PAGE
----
Saw Leon last night in Seattle, he was GREAT. He is certainly a must see act. He is fun & funny. You don't really know what to expect next.

about 5 years ago

Just learned Leon is coming to the Belcourt Theater in Nashville on 5-28-09. Sweet!!

about 5 years ago

Have enjoyed his work and talent since '76 when I first learned of him in college back in Philly. have not had had the chance to see him in person... would love to!

about 5 years ago

What a wonderful talent - Just superb. I wish he would come to Sarasota Fla.

about 5 years ago

Tonight at the Narrows Center in Fall River Leon was spot on. This was a sold out show. NEVER (since I've been a volunteer there) has the audience at a sold out show been so respectfully attentive. It was almost disrespectful to hear a bottle clink! And that didn't happen often during this performance. For those who've never seen his performance live ... do. For those who have ... do again. Check out the Narrows Center for the Arts in Fall River MA for some of the best music in a venue artists rave about. (www.ncfta.org)

about 5 years ago

I saw Leon at the "Exit In" Nashville, Tn. mid seventies. I was hooked for life. I wish he would come back this way.

about 5 years ago

Don't know his true name, may be Redbone! It matters little to me, I just love him and his music! I've seen him in concert 3 times, he's so funny and so gifted, his concerts are way cool! All ages semm to be drawn to him. Thank you for the great shows and music Leon!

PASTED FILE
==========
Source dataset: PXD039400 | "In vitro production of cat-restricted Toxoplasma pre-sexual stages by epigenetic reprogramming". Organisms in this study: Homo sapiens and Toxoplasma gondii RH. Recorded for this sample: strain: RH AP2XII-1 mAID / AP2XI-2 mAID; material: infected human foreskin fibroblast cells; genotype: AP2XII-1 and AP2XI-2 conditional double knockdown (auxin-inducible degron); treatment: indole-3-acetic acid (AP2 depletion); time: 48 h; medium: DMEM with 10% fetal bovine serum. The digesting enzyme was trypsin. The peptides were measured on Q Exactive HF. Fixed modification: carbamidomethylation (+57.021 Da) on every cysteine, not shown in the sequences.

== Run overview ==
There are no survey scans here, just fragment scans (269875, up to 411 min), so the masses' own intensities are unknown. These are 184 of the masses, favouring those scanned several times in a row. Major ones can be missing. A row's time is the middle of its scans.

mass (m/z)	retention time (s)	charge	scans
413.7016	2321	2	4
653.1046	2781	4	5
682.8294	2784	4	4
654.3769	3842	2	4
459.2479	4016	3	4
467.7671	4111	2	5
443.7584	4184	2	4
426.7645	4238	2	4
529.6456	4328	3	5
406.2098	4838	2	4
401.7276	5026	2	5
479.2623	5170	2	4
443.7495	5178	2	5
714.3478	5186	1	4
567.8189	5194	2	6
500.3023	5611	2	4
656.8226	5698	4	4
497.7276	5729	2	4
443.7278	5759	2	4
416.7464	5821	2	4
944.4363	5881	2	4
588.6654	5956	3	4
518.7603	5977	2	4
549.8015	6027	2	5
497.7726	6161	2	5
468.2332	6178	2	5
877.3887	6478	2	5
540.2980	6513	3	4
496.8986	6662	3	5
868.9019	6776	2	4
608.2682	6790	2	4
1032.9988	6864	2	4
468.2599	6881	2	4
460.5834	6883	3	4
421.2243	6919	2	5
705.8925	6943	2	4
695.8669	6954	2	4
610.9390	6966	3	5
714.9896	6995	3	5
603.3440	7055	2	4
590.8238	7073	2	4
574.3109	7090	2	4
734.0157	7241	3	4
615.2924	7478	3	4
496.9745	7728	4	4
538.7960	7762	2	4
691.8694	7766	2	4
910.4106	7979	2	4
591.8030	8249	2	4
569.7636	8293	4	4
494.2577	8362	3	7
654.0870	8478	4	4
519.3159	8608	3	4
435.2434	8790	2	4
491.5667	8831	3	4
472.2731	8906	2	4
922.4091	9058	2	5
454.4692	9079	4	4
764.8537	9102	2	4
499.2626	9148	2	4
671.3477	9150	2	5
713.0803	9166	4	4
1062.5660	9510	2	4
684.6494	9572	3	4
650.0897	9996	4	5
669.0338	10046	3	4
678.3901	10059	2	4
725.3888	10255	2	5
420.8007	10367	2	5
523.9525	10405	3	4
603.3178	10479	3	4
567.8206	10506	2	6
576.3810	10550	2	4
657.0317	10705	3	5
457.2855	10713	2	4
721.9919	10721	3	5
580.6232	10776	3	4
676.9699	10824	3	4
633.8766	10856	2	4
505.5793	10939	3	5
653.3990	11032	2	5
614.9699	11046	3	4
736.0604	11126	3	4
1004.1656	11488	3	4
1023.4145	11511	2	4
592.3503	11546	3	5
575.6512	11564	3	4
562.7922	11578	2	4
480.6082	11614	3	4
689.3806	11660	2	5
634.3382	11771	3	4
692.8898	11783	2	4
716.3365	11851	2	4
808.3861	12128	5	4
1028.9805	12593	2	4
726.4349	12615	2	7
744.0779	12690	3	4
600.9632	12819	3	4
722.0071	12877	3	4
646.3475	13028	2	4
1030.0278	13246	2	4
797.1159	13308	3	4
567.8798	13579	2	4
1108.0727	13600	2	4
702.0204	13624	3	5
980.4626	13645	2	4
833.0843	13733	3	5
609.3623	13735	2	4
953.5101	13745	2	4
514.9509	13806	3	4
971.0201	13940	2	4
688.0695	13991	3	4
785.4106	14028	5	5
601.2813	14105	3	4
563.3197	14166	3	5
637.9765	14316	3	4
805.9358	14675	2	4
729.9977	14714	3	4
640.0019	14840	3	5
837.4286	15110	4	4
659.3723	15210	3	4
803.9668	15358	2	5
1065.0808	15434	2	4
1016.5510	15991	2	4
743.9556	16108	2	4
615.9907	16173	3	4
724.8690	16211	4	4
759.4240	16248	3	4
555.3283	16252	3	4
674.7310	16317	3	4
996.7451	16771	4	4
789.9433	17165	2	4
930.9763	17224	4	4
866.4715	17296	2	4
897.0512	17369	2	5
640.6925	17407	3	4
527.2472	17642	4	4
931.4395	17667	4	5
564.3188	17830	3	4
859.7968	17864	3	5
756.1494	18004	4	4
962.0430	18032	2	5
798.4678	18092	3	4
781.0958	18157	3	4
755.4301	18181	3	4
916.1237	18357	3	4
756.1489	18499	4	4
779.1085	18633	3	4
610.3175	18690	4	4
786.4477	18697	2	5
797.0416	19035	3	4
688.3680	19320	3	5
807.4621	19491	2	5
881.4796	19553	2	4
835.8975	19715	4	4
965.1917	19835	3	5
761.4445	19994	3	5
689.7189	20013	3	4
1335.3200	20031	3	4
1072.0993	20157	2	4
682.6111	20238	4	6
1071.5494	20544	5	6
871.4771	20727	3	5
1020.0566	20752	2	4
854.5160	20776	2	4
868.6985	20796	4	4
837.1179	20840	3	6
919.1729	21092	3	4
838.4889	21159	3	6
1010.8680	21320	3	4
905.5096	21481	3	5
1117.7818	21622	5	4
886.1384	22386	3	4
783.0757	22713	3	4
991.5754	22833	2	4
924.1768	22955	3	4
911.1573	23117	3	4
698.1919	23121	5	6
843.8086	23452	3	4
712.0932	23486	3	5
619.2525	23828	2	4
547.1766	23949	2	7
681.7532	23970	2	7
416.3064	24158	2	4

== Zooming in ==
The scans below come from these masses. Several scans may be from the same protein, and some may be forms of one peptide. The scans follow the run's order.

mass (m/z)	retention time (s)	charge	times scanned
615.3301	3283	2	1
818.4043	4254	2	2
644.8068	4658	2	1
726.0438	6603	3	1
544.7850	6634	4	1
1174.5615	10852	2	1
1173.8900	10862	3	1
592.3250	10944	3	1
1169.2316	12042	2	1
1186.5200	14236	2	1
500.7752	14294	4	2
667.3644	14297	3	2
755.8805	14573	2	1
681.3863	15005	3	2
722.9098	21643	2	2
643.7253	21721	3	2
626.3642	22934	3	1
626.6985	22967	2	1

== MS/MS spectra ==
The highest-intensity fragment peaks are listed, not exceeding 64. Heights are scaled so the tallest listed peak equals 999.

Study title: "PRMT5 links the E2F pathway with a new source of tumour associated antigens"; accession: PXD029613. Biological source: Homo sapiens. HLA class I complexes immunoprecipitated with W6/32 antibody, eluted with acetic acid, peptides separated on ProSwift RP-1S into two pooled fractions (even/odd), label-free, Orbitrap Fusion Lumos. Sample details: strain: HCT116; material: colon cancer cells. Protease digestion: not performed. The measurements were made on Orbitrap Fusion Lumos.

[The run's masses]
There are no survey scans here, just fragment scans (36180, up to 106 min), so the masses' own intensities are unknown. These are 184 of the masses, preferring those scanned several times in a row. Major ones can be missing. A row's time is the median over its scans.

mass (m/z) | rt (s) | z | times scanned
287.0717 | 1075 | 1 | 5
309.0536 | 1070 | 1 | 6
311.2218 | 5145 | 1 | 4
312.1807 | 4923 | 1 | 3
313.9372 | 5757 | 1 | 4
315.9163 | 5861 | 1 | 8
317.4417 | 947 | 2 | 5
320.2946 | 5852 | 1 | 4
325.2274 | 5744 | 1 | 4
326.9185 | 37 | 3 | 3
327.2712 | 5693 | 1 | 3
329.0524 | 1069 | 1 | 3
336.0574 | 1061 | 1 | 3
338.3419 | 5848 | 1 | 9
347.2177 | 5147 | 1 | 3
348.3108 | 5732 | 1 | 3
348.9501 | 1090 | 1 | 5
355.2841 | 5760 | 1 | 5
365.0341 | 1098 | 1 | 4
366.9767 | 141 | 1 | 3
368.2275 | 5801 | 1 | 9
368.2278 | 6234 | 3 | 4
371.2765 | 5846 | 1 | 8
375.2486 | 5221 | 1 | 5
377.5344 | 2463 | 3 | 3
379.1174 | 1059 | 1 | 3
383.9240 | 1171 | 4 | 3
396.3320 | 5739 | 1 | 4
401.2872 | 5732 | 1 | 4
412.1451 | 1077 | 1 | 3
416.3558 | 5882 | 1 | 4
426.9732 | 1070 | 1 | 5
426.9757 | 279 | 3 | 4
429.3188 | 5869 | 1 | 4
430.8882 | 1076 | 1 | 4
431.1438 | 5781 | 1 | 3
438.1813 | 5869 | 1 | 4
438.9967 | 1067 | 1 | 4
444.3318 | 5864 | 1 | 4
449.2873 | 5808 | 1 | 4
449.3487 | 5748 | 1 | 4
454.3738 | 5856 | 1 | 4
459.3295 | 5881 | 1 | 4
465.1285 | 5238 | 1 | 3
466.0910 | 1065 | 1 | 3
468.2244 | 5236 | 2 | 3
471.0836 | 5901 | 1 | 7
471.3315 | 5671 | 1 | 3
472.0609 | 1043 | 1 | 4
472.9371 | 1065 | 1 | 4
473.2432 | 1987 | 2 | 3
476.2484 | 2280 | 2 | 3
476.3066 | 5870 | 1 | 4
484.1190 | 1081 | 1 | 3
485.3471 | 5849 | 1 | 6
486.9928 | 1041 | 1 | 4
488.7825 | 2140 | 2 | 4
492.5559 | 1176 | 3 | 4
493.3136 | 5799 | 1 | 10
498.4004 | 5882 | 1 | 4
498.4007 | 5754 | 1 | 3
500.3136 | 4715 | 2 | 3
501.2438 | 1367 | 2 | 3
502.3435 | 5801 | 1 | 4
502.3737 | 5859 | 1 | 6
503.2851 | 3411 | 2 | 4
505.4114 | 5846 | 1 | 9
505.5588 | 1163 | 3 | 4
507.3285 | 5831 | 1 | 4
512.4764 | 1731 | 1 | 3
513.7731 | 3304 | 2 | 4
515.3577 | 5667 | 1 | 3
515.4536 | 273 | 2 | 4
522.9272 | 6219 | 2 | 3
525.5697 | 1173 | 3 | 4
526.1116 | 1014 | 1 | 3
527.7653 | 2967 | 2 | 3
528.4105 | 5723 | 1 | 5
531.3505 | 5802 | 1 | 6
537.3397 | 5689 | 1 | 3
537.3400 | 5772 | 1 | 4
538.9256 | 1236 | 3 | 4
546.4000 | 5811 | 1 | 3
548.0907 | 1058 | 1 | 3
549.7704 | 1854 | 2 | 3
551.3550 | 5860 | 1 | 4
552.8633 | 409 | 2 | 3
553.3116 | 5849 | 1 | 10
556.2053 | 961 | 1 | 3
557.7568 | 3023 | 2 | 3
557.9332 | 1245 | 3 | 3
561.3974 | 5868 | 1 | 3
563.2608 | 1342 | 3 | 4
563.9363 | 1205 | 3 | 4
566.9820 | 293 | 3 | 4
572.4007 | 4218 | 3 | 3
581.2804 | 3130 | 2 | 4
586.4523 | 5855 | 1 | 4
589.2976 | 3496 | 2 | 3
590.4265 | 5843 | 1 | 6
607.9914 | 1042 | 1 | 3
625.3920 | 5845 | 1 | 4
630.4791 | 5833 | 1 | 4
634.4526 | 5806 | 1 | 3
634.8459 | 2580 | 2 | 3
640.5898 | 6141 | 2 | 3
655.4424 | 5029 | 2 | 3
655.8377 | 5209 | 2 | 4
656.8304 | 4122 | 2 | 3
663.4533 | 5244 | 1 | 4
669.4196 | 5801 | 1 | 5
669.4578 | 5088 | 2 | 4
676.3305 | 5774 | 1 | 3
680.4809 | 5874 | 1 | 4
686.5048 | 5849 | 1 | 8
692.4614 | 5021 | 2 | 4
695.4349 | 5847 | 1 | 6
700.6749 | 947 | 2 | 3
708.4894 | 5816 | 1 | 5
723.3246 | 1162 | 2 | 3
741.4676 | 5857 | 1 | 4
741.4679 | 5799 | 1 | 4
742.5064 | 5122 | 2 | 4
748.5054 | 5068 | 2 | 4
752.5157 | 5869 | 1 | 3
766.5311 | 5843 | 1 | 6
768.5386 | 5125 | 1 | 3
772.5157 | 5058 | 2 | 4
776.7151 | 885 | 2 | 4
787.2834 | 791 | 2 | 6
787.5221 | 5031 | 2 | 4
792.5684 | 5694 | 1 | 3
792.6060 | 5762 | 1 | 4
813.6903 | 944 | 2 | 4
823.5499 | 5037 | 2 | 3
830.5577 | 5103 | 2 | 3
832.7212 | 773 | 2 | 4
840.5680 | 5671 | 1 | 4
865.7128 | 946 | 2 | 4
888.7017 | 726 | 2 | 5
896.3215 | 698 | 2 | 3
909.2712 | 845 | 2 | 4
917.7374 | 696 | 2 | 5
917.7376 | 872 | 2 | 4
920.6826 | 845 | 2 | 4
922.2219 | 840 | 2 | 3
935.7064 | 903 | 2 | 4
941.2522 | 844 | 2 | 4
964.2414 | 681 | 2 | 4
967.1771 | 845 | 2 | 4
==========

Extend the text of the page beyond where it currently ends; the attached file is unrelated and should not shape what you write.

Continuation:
about 5 years ago

I would, and could, and am swearing that I first heard Rebone on a record in 1959.

about 5 years ago

When I first heard of Leon Redbone it rang a bell. Why would someone use the name redbone? It couldn't be his birth name. Going to college in Natchitoce, La., A lot of the students liked to fish. Black lake was a favorite. That is where I learned what redbone meant. A number of fishing guides were called redbones. I was told this was because there ancestry was a mixture of american indian and negro. There skin was rather reddish in color. I've never heard this any place else, but it may be an antiquited southern term. Anyway I doubt if he is Canadian. I suspect that he is a native of Louisiana.

about 5 years ago

Love Leon Redbone's music...you really listen to both the sound and words...Would love to see him but have not seen any promo in Canada. Some music just makes you stop and listen and enjoy and Leon is just THAT....

about 5 years ago